Who wants to be minister for higher education?

Hard work, difficult politics, and the chance to be forever associated with the outgoing PM - who would fancy that?

David Kernohan is Deputy Editor of Wonkhe

It’s a big job.

I don’t think for a second that appointing a new Minister for any permutation of further and higher education is even in the top half of the number 10 to-do list today, but the appointment – when it comes – will need to be delicately considered.

The in-tray

The new minister will be responsible for the DfE response to the passage of the long delayed Higher Education (Freedom of Speech) Bill. Currently awaiting a date for Grand Committee in the Lords, this divisive piece of legislation can best be described as a highly political bill that is most likely to founder on technical issues. David Willetts’ germane question of “how will it work” cuts to the heart of something that really seems designed to be debated rather than implemented. A new appointee will need to be as passionate about this cause as Michelle was, but will also need to be sure-footed enough to adapt the current text into something that has a chance of being delivered.

The new minister will also be presenting a new Higher Education Bill to parliament, which will contain the remaining “plumbing” needed to deliver the Lifelong Loan Entitlement and the measures needed to deliver the proposals in the Higher Education Reform consultation. I’d also expect to see some of the “reducing burden” narrative made concrete – one of Donelan’s innumerable “working groups” is currently analysing the various competing data and regulatory regimes in the tertiary sector and has a brief to simplify things. This will be a hugely technical bill, but the points of discussion – access to higher education, basically – are intensely political. No Conservative MP really got into politics to set a cap on the aspirations of the children of their constituents after all.

A level results day – 18 August – will be circled in red on every DfE calendar. This year will see a steep planned decline in grades, and will come against a backdrop of selective universities becoming increasingly less keen to recruit home students. This is the first cohort to sit in person exams since 2019, and will find themselves working much harder than their older siblings for much less reward and much less opportunity.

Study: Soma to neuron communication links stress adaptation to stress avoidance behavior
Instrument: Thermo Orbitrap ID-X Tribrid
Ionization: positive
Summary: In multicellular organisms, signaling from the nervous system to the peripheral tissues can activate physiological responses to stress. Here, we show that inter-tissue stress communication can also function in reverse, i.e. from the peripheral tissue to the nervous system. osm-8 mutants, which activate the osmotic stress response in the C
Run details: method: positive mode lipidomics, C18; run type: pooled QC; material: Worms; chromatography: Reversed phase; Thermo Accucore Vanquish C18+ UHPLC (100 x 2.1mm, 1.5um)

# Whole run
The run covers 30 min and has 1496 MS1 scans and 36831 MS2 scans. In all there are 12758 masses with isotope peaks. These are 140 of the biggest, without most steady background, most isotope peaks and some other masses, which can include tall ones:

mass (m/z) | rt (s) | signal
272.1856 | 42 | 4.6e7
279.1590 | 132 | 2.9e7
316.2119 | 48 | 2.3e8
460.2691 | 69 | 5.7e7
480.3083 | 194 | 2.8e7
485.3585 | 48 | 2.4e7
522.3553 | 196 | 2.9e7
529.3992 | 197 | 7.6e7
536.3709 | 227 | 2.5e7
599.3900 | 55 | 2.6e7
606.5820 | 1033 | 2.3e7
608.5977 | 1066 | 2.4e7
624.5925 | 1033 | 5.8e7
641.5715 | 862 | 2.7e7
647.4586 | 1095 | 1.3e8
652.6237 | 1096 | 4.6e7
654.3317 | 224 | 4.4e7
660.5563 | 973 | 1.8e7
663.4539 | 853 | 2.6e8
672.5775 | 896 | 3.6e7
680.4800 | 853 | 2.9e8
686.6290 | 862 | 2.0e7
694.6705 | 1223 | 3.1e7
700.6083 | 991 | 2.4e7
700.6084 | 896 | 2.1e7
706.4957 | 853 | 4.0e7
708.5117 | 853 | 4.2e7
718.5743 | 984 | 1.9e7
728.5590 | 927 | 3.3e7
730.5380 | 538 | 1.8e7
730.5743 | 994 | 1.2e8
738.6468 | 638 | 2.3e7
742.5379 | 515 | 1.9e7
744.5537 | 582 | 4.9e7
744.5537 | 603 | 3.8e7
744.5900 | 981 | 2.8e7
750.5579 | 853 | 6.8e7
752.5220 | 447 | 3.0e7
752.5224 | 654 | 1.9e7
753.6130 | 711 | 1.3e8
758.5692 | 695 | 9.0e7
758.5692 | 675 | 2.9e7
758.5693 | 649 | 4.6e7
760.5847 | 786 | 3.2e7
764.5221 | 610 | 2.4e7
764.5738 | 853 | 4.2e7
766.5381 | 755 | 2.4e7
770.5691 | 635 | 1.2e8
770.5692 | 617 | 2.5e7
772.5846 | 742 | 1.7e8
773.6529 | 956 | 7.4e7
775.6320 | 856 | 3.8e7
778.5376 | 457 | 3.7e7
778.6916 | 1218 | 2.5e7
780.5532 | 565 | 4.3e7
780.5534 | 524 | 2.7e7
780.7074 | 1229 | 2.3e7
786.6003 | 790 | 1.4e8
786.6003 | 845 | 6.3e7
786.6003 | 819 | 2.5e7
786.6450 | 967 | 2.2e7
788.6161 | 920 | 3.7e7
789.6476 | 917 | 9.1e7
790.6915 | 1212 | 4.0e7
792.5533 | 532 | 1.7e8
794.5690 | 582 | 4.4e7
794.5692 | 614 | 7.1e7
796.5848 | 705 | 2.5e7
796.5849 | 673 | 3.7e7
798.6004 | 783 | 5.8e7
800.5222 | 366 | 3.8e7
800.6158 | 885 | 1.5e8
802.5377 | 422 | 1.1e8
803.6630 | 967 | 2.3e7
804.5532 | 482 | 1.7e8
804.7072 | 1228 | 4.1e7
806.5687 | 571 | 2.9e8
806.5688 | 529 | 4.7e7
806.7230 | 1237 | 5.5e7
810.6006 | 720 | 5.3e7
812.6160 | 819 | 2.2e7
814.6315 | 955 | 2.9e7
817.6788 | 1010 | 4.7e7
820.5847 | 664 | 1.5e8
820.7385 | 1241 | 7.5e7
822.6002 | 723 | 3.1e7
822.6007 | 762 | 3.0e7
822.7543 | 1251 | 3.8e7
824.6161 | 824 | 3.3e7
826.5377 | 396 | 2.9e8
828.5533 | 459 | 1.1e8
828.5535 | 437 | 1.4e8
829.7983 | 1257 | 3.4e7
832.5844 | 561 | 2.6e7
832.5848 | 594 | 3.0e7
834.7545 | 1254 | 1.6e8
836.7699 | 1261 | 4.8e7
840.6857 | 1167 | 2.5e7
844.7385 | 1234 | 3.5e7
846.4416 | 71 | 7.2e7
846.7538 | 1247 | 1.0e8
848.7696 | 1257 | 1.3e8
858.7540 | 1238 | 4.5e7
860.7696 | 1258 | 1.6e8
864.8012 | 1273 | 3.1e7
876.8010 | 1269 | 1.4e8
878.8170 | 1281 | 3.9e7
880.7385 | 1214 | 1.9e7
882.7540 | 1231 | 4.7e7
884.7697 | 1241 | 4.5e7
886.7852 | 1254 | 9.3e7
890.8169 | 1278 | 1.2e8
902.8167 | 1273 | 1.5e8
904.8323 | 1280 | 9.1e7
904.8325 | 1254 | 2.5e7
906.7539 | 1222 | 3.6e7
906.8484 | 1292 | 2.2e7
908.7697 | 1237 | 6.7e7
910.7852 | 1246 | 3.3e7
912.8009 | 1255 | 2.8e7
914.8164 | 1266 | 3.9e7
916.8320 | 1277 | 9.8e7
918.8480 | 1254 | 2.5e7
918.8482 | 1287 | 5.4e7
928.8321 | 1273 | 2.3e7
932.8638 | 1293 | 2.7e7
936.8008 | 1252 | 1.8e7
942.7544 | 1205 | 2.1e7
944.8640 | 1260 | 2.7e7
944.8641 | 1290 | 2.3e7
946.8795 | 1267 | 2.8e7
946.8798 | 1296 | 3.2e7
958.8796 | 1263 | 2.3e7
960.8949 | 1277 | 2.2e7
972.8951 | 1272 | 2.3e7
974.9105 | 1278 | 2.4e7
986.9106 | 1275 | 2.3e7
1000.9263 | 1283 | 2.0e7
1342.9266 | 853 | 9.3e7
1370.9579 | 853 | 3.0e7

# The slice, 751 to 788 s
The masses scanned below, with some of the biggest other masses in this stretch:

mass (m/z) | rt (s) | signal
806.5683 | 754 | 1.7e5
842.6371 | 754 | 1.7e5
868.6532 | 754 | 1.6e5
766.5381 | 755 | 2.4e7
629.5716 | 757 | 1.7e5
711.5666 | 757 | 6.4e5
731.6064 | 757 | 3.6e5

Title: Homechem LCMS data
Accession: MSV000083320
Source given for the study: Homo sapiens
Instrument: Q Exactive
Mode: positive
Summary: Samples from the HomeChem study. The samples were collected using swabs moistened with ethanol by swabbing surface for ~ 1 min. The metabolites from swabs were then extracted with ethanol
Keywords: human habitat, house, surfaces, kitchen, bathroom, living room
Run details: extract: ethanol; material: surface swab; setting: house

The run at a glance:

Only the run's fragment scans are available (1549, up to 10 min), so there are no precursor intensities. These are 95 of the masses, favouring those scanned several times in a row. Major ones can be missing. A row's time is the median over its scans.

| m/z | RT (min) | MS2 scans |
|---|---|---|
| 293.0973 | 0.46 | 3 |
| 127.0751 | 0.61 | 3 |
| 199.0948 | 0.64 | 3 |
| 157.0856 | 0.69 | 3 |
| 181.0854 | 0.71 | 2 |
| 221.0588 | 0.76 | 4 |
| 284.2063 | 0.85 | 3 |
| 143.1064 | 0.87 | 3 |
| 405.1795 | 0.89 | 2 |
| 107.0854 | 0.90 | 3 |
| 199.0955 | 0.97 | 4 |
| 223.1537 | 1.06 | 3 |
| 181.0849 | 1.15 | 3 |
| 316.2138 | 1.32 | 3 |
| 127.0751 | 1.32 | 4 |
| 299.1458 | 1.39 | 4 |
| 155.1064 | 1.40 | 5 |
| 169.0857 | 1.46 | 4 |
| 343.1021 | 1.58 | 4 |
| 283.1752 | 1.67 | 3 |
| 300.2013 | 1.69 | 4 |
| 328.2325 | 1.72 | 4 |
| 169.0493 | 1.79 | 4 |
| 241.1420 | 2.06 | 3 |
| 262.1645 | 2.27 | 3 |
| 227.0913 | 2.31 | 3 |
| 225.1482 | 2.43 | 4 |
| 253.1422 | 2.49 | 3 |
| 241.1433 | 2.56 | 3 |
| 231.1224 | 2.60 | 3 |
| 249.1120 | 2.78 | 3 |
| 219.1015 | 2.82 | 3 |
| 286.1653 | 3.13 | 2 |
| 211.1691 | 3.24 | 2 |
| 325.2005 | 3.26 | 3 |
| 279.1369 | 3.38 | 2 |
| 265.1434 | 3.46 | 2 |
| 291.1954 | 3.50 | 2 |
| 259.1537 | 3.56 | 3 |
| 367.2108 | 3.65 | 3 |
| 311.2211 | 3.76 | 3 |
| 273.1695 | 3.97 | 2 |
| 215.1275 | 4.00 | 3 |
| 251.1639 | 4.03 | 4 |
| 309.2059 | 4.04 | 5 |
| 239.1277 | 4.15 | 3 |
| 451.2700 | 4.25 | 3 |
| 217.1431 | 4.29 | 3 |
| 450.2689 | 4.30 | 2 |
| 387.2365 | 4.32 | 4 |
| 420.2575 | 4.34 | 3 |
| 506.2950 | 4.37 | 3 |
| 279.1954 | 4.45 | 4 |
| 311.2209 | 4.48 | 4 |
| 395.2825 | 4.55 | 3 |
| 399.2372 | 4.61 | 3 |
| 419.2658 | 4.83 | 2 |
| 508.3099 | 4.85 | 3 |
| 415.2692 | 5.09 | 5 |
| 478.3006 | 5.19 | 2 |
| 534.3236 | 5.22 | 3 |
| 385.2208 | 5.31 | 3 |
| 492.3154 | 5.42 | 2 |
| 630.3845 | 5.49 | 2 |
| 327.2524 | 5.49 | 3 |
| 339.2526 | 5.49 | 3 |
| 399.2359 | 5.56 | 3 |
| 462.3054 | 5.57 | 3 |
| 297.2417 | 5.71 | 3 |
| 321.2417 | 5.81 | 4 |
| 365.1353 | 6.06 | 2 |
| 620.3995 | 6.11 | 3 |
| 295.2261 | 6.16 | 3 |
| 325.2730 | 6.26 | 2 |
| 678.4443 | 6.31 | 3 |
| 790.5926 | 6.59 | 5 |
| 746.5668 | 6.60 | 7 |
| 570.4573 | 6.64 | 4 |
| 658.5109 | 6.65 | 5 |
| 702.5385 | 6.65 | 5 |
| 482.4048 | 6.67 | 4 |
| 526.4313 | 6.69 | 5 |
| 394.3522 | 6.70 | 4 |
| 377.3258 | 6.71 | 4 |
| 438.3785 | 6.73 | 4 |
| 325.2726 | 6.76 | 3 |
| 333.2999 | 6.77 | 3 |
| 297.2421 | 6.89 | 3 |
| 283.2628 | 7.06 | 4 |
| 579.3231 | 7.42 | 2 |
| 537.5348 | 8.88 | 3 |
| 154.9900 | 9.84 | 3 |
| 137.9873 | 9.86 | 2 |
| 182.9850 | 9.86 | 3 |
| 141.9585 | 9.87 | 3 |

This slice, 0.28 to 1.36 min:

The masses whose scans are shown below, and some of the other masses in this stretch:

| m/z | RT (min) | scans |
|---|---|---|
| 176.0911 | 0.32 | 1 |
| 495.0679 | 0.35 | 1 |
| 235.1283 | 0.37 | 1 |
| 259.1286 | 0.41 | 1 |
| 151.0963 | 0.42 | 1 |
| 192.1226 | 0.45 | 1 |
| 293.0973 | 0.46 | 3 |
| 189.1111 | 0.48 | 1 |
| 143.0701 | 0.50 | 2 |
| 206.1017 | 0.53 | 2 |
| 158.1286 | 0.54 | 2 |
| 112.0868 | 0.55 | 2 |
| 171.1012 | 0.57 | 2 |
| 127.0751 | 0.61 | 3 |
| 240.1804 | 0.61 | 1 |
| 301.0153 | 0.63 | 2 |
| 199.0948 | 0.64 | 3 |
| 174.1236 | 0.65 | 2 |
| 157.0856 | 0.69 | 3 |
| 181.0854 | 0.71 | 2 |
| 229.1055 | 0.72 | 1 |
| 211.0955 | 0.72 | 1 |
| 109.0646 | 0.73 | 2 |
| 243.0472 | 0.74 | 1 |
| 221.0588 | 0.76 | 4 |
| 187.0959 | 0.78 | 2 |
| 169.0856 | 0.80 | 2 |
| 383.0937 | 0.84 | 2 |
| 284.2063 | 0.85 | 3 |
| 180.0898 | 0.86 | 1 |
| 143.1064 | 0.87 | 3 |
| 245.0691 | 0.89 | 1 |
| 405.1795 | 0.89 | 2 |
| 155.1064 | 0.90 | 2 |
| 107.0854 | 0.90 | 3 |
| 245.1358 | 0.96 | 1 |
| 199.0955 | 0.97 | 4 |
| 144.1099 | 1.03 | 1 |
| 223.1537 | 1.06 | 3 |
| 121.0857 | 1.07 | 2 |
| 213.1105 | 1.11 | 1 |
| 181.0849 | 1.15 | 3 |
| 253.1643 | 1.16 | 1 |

And for those who do get to university, the cost of living will see rises in food and accommodation costs that will not be matched by a rise in maintenance loan amounts. Parents – even those earning substantially less than the national median wage – will be expected to make up the shortfall while struggling on their own account. There will be calls for support from providers, parents, and students – and it is unlikely that the money will be there.

Runners and riders

It will be a hard job to fill. It has often been lamented that there is not a huge depth of untapped talent on the Government benches – and the sweet spot that combines some actual competence and ability to deliver with an unquestionable loyalty to Boris Johnson is almost entirely tapped out.

As this government limps on loyalty is likely to be the primary factor – nobody who has criticised the PM or government policy will get a look in. This rules out our usual peripatetic “supply minister” Chris Skidmore, a very heavy hitter with clear ability, but someone who has effectively sat out most of the Johnson administration and has been gently sniping from the sidelines on Net Zero and science policy.

With DfE now entirely devoid of Commons ministers – Will Quince and Robin Walker having stepped down this morning, with Alex Burghart following them in the afternoon – it will be harder to expect remaining ministers to cover. There was a world in which Michelle Donelan retained her current brief alongside the Secretary of State role, or where Alex Burghart saw his former portfolio (which already covers large chunks of skills policy) expand. But there is too much stuff to cover (the Schools Bill is a bit of a mess right now, for instance…) and even “detail-oriented” Michelle would struggle to stay across everything.

With most meaningful scrutiny of bills taking place in the Lords these days, could we see a minister sitting in the Other Place? I somehow doubt Jo Johnson would take his brother’s calls, but stranger things have happened. And if not, there are a number of very capable peers with higher education experience – though it is likely that most would balk at current DfE policy priorities.

Usually in these circumstances we look to the Parliamentary Private Secretaries (PPSs) – on the lowest (unpaid) rung of the ministerial ladder these are usually new, keen, and loyal. Any seriously ambitious incumbents would probably wait out the dying days of this regime if they could (expect a lot of calls going to voicemail today) but there are enough that know that the great offices of state are a distant prospect to take this particular hospital pass.

Donelan’s PPS (and, other than her, the last MP standing in DfE) is Sara Britcliffe – notable for being the youngest Conservative to be elected in 2019 in the very red-wall-ish Hyndburn, and notable to me as the least active member on the Higher Education (Freedom of Speech Bill Committee. She only attended 7 of 11 sittings, and did not speak once – I feel like this may be a record of some sort.

But she should – as PPS – know enough of the current issues to get through the portfolio until Johnson inevitably resigns or the government collapses. These are slim pickings, I’ll grant you, but we are not exactly faced with much of a choice.

2 responses to “Who wants to be minister for higher education?

  1. Whoever it is, a former Contributing Editor from this site will continue to effectively run Higher Education policy…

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